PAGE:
Judge lays cards on table, forbids poker - Thursday 12th of May 2005

The expert witnesses came from Las Vegas, the Bahamas and Florida to testify that poker is chiefly a game of skill. But Durham's senior judge wasn't willing to take the gamble. Poker is a game of chance, he ruled, that can get betting players locked up in North Carolina. Superior Court Judge Orlando Hudson's decision Monday stymied The Joker Club, which had hoped to open a poker-betting establishment here. A club lawyer indicated that Hudson's decision might be appealed. Hudson said later he is not a poker player himself, but has no moral or religious scruples about the game. He also said a state law against poker betting dates to the 19th century and might be antiquated.

"The culture is different now," he said. "Society is different. The law is ambiguous in a number of different ways." The law says it is illegal to bet on games in which chance "predominates" over skill, Hudson said. "[But] how do you measure that?" he asked rhetorically. "If the legislature told us what they had in mind, I'd understand. But they didn't tell us what it means." Still, Hudson said, he was bound to follow the law as it was written. The Joker Club leased a building on Ferrell Road in November, indicating it wished to open "a business that allows adult persons to play poker against one another and whereby [the club] will retain a portion of funds which are wagered by the players." In its effort to make that happen, the club sued former District Attorney Jim Hardin Jr. after he wrote that poker betting "does not comply with the law." Hardin said he would order police and sheriff's deputies to crack down on any perceived violations. After at least two postponements, the case belatedly found its way into court on Monday. Hardin, now a judge, was not there. Lawyer Marcus Hill, one of three attorneys representing The Joker Club, argued that 37 states have "some form of" legalized poker. "Of course, there is an element of luck in all games," Hill acknowledged.

"There is an element of luck in poker. But skill will prevail." Assistant Attorney General David J. Adinolfi II countered that "there are no cases whatsoever that state or imply that poker is anything but illegal" in North Carolina. "We're not talking about shuffleboard here," Adinolfi said. "We're not talking about archery. Poker is simply not legal. ... The turn of a card is what settles it all. The best player in the world can get beat by an amateur. Chance predominates. Chance overwhelms skill. "The cards are dealt face down. You can be as skilled as possible. You can do all the statistical analyses. But chance predominates when you flip the card over. It's just that simple. You can't will the card to be an ace when it's a deuce." Adinolfi also said the state Court of Appeals and state Supreme Court previously declared poker betting to be illegal in North Carolina. "This court doesn't pass legislation," Adinolfi said of Hudson. "This court can't overrule the Supreme Court and the Court of Appeals." In branding poker betting as illegal, the Legislature apparently wanted to protect low- and middle-income players "from getting beaten out of their paychecks every week," Adinolfi added. The Joker Club pulled some human aces from its sleeve during its unsuccessful court bid on Monday.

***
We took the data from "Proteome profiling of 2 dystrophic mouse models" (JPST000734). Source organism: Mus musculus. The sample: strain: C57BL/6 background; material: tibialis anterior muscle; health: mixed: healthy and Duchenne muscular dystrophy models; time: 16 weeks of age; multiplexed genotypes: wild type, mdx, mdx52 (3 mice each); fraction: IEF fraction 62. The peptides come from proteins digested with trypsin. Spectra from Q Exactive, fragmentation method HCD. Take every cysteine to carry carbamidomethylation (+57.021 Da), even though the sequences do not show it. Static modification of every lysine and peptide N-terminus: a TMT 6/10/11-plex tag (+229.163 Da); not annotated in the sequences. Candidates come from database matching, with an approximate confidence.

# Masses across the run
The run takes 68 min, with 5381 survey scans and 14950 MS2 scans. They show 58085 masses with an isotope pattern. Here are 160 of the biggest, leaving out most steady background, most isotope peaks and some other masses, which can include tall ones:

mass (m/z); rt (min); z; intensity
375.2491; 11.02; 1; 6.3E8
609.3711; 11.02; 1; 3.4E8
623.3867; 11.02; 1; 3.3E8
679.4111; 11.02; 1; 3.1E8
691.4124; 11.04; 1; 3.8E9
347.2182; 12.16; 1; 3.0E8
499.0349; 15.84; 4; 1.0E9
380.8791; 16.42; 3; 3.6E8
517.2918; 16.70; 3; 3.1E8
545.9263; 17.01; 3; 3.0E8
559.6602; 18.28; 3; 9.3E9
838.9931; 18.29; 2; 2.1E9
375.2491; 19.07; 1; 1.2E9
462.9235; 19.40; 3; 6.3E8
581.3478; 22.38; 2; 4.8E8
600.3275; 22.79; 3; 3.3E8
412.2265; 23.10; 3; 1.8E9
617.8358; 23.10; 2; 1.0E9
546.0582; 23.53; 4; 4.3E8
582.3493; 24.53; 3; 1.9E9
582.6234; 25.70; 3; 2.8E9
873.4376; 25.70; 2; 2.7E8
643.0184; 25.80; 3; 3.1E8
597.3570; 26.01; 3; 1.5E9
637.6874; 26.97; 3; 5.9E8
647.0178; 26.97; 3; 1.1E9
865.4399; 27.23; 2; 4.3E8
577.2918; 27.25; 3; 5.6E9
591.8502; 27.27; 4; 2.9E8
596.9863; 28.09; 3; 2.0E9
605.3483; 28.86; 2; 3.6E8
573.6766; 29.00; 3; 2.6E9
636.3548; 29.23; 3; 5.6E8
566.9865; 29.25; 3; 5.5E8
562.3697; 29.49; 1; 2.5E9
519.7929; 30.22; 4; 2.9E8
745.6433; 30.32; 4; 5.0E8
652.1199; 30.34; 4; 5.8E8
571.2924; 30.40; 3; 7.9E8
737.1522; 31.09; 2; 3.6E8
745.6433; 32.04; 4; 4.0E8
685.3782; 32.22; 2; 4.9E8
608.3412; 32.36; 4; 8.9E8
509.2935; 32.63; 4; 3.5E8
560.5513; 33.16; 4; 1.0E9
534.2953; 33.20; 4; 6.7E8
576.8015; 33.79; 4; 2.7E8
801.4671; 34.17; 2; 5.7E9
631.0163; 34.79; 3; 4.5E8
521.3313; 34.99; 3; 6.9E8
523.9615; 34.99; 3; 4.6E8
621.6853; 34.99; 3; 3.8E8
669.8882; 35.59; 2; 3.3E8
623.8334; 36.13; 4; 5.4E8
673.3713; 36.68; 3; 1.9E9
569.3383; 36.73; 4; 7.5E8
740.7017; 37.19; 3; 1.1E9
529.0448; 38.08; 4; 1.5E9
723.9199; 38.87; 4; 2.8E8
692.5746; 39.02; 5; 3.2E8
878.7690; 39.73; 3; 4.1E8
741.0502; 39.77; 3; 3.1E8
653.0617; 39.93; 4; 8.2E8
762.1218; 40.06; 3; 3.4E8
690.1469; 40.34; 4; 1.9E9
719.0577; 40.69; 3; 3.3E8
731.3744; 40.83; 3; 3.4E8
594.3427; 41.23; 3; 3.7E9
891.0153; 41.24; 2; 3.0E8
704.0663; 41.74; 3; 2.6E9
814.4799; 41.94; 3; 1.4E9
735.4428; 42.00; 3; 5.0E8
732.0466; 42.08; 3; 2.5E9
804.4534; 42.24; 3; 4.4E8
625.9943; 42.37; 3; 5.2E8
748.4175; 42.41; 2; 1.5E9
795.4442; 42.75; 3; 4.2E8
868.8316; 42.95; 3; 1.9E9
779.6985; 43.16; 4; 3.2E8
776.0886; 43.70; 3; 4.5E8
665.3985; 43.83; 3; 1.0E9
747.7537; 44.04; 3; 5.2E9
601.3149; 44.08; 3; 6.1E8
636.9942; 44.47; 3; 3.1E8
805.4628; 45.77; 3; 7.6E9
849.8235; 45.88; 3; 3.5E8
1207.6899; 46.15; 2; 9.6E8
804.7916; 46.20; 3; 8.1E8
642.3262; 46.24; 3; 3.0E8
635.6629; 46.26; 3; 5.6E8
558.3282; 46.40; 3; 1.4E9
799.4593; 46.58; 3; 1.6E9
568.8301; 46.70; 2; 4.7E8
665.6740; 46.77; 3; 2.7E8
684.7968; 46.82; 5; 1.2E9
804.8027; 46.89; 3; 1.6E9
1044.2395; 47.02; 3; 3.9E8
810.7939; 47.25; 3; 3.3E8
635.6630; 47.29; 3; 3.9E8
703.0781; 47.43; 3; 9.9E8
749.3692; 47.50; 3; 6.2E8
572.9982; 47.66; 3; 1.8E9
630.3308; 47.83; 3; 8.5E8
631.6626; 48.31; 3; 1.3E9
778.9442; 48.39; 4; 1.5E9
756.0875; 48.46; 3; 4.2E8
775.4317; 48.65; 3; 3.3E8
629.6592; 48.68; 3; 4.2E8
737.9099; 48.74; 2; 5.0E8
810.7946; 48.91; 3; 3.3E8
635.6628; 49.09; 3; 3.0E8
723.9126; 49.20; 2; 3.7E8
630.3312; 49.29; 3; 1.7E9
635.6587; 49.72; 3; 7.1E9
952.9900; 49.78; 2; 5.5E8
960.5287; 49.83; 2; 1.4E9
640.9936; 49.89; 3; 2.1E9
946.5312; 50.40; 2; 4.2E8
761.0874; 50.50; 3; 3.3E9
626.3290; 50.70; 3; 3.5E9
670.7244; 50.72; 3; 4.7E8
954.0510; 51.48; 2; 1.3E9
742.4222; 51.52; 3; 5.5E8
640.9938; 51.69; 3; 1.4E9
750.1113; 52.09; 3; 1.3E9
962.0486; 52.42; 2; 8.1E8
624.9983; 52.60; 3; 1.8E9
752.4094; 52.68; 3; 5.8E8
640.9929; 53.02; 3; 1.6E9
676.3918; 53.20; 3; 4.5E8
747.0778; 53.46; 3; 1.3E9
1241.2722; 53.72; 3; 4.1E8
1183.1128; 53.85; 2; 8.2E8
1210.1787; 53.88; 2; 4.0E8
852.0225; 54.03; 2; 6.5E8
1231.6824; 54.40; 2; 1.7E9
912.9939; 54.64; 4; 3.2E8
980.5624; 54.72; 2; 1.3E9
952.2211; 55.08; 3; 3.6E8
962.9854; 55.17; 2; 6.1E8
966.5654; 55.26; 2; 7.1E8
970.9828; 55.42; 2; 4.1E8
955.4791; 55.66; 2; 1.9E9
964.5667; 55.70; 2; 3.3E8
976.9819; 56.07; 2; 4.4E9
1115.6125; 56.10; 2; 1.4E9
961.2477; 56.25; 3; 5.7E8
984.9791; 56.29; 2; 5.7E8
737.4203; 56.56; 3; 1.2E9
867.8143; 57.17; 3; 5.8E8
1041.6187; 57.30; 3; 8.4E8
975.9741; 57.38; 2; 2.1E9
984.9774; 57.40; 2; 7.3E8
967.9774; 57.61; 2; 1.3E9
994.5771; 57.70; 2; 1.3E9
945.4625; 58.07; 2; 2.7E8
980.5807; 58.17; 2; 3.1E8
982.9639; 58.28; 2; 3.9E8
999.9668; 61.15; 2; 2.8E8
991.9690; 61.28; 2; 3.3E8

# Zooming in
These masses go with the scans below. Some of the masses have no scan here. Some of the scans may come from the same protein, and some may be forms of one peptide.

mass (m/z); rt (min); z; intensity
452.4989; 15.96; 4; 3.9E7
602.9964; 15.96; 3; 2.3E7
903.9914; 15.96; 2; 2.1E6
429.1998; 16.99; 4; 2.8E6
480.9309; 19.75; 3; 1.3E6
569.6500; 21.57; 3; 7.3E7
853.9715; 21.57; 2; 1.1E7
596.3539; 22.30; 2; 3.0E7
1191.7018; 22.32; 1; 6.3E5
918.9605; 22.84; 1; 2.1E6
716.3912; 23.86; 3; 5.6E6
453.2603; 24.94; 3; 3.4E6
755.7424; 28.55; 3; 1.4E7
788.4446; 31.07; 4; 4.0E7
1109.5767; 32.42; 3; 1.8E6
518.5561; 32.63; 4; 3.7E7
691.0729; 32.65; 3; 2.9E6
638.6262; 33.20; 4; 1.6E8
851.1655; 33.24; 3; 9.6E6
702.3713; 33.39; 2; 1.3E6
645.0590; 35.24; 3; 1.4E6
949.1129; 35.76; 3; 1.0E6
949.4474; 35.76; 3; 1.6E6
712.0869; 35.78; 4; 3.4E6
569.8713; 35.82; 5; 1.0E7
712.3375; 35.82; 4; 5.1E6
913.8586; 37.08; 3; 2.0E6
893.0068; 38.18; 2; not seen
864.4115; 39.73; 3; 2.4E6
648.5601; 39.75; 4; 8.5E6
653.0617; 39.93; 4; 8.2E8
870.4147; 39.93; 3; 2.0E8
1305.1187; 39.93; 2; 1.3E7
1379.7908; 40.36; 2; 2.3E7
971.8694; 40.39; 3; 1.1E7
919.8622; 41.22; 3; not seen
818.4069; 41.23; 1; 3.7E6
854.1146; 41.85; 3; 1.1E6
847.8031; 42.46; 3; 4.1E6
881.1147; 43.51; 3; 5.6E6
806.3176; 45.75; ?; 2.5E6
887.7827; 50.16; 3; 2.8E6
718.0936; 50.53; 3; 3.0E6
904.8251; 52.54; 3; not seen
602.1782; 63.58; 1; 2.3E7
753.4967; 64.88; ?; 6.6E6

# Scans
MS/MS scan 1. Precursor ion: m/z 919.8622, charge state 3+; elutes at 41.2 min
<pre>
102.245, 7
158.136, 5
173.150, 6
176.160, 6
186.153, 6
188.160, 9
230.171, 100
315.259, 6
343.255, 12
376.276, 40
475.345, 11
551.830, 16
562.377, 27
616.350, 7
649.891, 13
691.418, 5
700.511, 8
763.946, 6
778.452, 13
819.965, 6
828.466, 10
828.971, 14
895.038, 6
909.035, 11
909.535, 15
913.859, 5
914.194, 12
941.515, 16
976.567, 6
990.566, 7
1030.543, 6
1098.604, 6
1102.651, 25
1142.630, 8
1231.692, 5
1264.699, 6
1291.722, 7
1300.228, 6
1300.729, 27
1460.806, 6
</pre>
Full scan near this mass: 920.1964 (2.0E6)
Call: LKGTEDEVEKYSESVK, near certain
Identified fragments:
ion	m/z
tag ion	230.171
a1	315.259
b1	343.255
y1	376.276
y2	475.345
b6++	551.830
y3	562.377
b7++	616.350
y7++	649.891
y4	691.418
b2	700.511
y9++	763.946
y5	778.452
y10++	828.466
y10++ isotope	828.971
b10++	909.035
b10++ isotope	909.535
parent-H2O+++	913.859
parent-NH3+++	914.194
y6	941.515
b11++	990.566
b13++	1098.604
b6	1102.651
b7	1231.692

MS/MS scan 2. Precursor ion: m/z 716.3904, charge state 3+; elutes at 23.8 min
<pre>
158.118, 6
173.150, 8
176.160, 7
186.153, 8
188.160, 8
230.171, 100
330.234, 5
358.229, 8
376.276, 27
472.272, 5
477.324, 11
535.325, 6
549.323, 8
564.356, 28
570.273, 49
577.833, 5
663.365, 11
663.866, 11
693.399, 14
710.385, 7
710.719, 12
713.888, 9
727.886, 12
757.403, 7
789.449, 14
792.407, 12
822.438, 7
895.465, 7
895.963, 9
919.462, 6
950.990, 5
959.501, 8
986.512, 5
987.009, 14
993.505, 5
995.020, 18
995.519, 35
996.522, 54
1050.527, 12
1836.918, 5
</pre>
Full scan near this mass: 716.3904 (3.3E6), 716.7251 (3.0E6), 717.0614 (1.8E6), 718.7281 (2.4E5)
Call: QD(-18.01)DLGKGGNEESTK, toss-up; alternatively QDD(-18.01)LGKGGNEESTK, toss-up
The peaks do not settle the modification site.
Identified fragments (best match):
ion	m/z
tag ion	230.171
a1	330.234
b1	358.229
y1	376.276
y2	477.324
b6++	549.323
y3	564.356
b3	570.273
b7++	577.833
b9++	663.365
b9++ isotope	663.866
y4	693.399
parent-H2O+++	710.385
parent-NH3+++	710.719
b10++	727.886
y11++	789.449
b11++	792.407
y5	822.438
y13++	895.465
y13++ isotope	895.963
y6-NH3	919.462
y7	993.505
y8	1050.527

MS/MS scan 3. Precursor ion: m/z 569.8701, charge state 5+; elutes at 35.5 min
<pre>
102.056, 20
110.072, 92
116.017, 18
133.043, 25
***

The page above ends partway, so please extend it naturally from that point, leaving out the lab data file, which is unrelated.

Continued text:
One of them was Roy Cooke of Las Vegas, a 16-year professional poker player and lead columnist for Card Player Magazine. He said the skills involved in poker include emotional fortitude, statistical expertise and the ability to "read" the minds and mannerisms of opponents. "Unskilled players tend to lose their money," Cooke said. "Luck is a neutral factor over the course of time. The person who says he is unlucky year in and year out really doesn't play well and is in denial." Anthony Lee, vice president of a casino in the Bahamas, also came to Durham to testify on Monday. He acknowledged that he is not a skilled poker player and, as a result, not a good one. "I can't bluff," Lee added. "In poker, you need certain skills which I haven't worked on." Frank Martin, a Florida poker consultant and tournament organizer, agreed in testimony that poker "is definitely" a game of skill. "Sure, there is an element of chance," he said. "But that's part of the beauty of it. You're using chance to your benefit by understanding what you're dealing with. The chance part of it can be overcome by the fact that you can induce people to fold."

www.heraldsun.com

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